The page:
# Is the minimum bottleneck spanning tree also a minimum spanning tree for an undirected graph with unique edge weights?

I can see a counterexample such as this:

But I can also see in some cases it could be the same. I am trying to understand what property makes a MBST also a MST?

Let $$G = (V,E)$$ be the input graph. And, let $$G_{M} = (V,E_{M})$$ be an MST of this graph. First, note the following properties of the MST and BMST.

1. An MST is always a BMST

2. If all edges in the graph have distinct edge weights, there is always a unique MST.

3. Let $$e$$ be any edge in $$E_{M}$$. Let $$(S_{e},V \setminus S_{e})$$ be the cut obtained after removing $$e$$ from the graph $$G_{M}$$ and $$C_{e}$$ denote the edges of $$G$$ that goes across this cut. Then, $$e$$ is the minimum weight edge among the edges in $$C_{e}$$.

Following is the property that is required for a BMST to be an MST.

Property: Every BMST is an MST if and only if for every $$e \in E_M{}$$, all edges in $$C_{e} \setminus \{e\}$$ have weight greater than $$w$$, where $$w$$ denote the weight of the bottleneck edge in a BMST or MST.

Proof: First, let us prove the 'only if' direction.

($$\to$$) Suppose every BMST is an MST. For the sake of contradiction assume that there is an edge $$e \in E_{M}$$ such that there exist an edge $$e'$$ in $$C_{e} \setminus \{e\}$$ that has weight smaller than $$w$$. Let us remove $$e$$ from $$G_{M}$$ and add $$e'$$ to $$G_{M}$$. Let this new graph is $$G_{M}'$$. It is easy to see that this graph is a BMST. However, it is not an MST since

\begin{align} Total\_Weight(G_{M'}) &= Total\_Weight(G_{M}) - w(e) + w(e')\\ &> Total\_Weight(G_{M}) \end{align} Here, I have used the fact that $$w(e) < w(e')$$ by Property 3 of MST. This contradicts the fact that every BMST is an MST. This completes the proof of the 'only if' direction. Now, let us prove the 'if' direction.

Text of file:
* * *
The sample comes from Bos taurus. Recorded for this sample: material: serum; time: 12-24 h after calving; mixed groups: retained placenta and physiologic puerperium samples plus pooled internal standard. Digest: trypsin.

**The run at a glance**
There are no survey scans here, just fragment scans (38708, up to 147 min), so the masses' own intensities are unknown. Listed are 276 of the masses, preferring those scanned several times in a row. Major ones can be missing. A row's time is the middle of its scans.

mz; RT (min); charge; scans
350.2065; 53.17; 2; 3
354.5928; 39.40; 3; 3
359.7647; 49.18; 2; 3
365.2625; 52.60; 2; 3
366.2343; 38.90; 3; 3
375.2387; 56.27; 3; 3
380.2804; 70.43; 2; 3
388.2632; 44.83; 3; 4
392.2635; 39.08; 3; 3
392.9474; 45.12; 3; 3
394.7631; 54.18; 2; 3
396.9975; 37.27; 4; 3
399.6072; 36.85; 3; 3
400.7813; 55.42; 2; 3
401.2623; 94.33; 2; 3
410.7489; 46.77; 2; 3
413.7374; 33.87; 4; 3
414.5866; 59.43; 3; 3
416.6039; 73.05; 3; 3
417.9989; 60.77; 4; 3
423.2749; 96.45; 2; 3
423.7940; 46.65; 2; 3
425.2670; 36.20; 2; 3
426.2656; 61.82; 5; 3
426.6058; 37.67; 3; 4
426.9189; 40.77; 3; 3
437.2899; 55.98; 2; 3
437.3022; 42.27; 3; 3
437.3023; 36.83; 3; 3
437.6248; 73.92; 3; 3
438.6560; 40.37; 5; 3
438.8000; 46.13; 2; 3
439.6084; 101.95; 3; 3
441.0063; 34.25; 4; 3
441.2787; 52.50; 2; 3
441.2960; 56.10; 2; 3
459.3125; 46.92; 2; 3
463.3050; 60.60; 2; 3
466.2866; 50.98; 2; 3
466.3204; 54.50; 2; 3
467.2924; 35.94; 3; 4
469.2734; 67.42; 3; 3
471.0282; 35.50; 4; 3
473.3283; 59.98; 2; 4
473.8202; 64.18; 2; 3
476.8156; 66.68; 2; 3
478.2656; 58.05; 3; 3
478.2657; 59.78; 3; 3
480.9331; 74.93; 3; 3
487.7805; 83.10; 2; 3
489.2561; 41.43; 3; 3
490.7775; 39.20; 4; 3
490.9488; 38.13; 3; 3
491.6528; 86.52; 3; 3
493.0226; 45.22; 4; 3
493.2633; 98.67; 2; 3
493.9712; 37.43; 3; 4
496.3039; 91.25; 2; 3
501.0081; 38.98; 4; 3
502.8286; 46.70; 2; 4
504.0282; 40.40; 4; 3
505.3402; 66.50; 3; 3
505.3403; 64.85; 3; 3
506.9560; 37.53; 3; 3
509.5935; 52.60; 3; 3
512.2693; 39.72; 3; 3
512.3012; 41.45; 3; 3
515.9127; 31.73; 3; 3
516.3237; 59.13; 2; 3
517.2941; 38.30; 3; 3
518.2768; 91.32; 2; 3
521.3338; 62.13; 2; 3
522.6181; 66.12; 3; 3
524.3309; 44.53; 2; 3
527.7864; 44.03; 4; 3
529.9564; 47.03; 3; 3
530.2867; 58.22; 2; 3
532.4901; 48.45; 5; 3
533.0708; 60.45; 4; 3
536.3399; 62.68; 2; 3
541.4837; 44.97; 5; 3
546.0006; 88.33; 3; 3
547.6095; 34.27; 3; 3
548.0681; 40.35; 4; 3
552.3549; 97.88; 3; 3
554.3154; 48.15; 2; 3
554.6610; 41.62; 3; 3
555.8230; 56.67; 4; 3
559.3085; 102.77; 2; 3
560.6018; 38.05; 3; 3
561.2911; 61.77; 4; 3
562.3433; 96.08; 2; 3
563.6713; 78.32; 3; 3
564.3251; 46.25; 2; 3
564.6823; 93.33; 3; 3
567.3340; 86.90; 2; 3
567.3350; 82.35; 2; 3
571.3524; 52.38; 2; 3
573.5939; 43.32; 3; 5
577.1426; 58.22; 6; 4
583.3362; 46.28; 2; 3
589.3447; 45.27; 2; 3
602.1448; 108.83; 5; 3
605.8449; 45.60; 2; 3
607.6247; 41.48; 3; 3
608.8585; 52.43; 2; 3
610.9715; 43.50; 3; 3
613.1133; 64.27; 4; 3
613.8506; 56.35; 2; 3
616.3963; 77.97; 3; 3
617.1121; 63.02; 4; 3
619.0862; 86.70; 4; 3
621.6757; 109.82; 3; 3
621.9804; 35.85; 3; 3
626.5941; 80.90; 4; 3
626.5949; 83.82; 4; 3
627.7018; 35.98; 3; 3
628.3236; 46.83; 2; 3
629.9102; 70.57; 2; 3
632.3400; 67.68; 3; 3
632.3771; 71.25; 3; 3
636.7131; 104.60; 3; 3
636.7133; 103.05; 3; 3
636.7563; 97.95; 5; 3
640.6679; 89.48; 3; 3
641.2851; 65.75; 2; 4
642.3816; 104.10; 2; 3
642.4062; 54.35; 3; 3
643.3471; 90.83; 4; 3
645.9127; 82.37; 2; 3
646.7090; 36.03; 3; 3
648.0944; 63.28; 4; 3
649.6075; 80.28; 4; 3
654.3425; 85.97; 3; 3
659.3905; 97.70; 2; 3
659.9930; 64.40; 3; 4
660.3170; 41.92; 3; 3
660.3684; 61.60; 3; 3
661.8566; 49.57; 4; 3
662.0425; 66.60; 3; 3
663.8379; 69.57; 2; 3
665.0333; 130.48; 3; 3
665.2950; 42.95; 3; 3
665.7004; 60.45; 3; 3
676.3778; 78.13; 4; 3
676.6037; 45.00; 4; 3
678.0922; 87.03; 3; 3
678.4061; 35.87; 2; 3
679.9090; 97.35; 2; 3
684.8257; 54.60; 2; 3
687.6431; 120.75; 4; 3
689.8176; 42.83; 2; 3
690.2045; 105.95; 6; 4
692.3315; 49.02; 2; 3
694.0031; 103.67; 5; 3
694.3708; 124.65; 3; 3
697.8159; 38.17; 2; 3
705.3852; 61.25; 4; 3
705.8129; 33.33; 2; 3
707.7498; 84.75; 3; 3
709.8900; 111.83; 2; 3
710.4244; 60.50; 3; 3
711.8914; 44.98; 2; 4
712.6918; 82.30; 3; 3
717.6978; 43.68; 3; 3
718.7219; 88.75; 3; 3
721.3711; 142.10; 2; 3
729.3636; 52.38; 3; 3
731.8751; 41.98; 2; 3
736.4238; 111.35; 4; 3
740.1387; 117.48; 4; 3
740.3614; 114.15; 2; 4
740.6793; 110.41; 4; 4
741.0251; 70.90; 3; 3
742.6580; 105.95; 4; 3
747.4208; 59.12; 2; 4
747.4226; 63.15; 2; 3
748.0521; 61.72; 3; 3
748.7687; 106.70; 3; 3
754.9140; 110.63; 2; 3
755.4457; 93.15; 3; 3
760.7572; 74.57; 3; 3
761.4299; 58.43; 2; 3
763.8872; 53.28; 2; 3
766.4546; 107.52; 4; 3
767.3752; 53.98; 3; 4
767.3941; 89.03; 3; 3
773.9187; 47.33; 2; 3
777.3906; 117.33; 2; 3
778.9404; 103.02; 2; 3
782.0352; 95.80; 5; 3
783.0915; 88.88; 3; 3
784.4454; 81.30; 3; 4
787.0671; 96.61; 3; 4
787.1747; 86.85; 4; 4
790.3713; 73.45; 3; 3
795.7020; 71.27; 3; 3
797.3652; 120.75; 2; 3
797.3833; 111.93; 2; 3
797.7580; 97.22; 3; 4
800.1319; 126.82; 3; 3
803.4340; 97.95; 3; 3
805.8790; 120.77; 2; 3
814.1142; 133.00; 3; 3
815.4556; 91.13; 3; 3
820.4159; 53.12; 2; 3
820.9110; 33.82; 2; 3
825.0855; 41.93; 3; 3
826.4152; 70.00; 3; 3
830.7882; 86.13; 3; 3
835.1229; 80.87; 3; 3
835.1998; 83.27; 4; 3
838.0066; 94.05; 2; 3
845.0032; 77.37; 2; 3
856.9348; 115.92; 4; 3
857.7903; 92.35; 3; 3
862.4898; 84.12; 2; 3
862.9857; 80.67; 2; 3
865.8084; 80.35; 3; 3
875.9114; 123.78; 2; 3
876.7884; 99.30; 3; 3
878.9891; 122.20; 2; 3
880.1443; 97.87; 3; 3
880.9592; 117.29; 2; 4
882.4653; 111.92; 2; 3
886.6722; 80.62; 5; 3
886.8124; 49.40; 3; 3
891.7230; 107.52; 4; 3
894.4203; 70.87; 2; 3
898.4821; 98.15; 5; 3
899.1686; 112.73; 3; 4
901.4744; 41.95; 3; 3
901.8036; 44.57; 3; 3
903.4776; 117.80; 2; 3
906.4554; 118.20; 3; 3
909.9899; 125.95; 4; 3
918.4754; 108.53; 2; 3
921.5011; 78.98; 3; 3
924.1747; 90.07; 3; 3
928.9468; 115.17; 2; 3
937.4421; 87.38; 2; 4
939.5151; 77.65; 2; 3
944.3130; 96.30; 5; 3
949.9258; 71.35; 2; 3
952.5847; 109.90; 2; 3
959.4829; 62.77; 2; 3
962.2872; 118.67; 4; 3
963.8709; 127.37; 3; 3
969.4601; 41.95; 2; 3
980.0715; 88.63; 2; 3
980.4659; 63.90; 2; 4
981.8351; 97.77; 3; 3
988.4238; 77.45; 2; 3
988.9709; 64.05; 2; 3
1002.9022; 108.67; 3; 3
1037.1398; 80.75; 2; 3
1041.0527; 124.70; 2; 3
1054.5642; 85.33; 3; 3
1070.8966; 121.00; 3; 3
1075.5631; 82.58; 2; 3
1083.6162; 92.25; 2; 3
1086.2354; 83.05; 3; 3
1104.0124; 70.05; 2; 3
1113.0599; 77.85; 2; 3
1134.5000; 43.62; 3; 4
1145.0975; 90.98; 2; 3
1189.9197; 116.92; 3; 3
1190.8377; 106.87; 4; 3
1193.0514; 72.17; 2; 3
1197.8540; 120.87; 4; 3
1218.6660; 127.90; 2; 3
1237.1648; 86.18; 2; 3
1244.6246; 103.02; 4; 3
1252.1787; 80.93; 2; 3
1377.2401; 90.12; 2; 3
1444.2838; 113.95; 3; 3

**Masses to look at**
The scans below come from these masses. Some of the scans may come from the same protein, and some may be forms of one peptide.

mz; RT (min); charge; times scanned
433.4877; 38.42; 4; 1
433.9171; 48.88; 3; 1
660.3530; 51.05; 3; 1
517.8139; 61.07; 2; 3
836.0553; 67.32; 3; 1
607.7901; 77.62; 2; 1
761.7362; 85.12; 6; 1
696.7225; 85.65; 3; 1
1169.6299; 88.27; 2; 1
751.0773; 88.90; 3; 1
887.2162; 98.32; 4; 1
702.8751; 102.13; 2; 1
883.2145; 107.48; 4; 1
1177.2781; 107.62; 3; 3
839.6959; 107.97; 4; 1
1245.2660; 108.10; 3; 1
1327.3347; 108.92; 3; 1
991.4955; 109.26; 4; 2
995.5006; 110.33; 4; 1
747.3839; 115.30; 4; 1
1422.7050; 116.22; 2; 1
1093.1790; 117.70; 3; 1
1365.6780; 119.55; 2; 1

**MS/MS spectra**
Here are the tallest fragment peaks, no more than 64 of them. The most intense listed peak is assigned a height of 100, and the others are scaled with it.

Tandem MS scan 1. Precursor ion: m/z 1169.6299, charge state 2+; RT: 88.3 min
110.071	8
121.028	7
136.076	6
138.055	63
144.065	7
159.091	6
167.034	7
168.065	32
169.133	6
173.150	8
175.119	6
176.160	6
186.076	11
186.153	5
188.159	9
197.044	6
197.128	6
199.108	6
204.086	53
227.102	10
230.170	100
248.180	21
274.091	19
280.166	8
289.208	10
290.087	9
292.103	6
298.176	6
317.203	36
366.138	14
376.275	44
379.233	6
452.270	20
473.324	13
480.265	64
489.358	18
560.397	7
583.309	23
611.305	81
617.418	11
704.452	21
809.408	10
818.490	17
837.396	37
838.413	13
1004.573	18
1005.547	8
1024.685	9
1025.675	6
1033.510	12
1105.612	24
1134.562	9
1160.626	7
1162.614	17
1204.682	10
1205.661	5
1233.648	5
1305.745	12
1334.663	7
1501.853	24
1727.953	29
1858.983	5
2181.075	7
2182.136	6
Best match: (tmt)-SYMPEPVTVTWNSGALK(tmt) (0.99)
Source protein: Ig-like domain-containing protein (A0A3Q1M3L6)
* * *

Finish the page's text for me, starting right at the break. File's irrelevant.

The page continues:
($$\gets$$) Suppose for every $$e \in E_{M}$$, all edges in $$C_{e} \setminus \{e\}$$ have weight greater than $$w$$. For the sake of contradiction, assume that there is a BMST $$G_{B} = (V_{B},E_{B})$$ that is not an MST. Therefore, we can say that there is an edge $$e$$ in $$E_{M}$$ that is not in $$E_{B}$$. Now, remove this edge form the graph $$G_{M}$$ and let $$(S_{e}, V \setminus S_{e})$$ be the corresponding cut. Let $$u$$ be a vertex in $$S_{e}$$, and $$v$$ be a vertex in $$V \setminus S_{e}$$. Let $$p$$ be a path from $$u$$ to $$v$$ in $$G_{B}$$. It means, there exist an edge $$e' \in p$$ that goes across the cut. In other words, $$e'$$ belongs to $$C_{e}$$. Now, note that since $$e' \in G_{B}$$, the weight of $$e'$$ is $$\leq$$ $$w$$. It contradicts the fact that all edges in $$C_{e} \setminus \{e\}$$ have weight greater than $$w$$. This prove the 'if' direction. Hence the proof is complete.

• The third property is basically for an edge $e$, it defines a cut set in which it is the lightest. The property for MBST being an MST this cut set $C_e$ for every edge $e$ has weights greater than the bottleneck weight $w$... I'm still going through the proof and trying to understand the pieces. Commented Jan 30, 2021 at 12:24
• In this example, for the edge $3$, the cut set would be $\{2,3\}$, but these weights are not greater than $4$? Commented Jan 30, 2021 at 13:09
• @sprajagopal $C_{e}$ for edge $3$ would be ${5,3}$. Commented Jan 30, 2021 at 13:42
• @sprajagopal You have to look at the MST when you are removing an edge. Here, after you remove edge $3$. The partition $S_{e}$ contains edge $5$, and the other partition contains edges: $\{1,2\}$. Commented Jan 30, 2021 at 13:43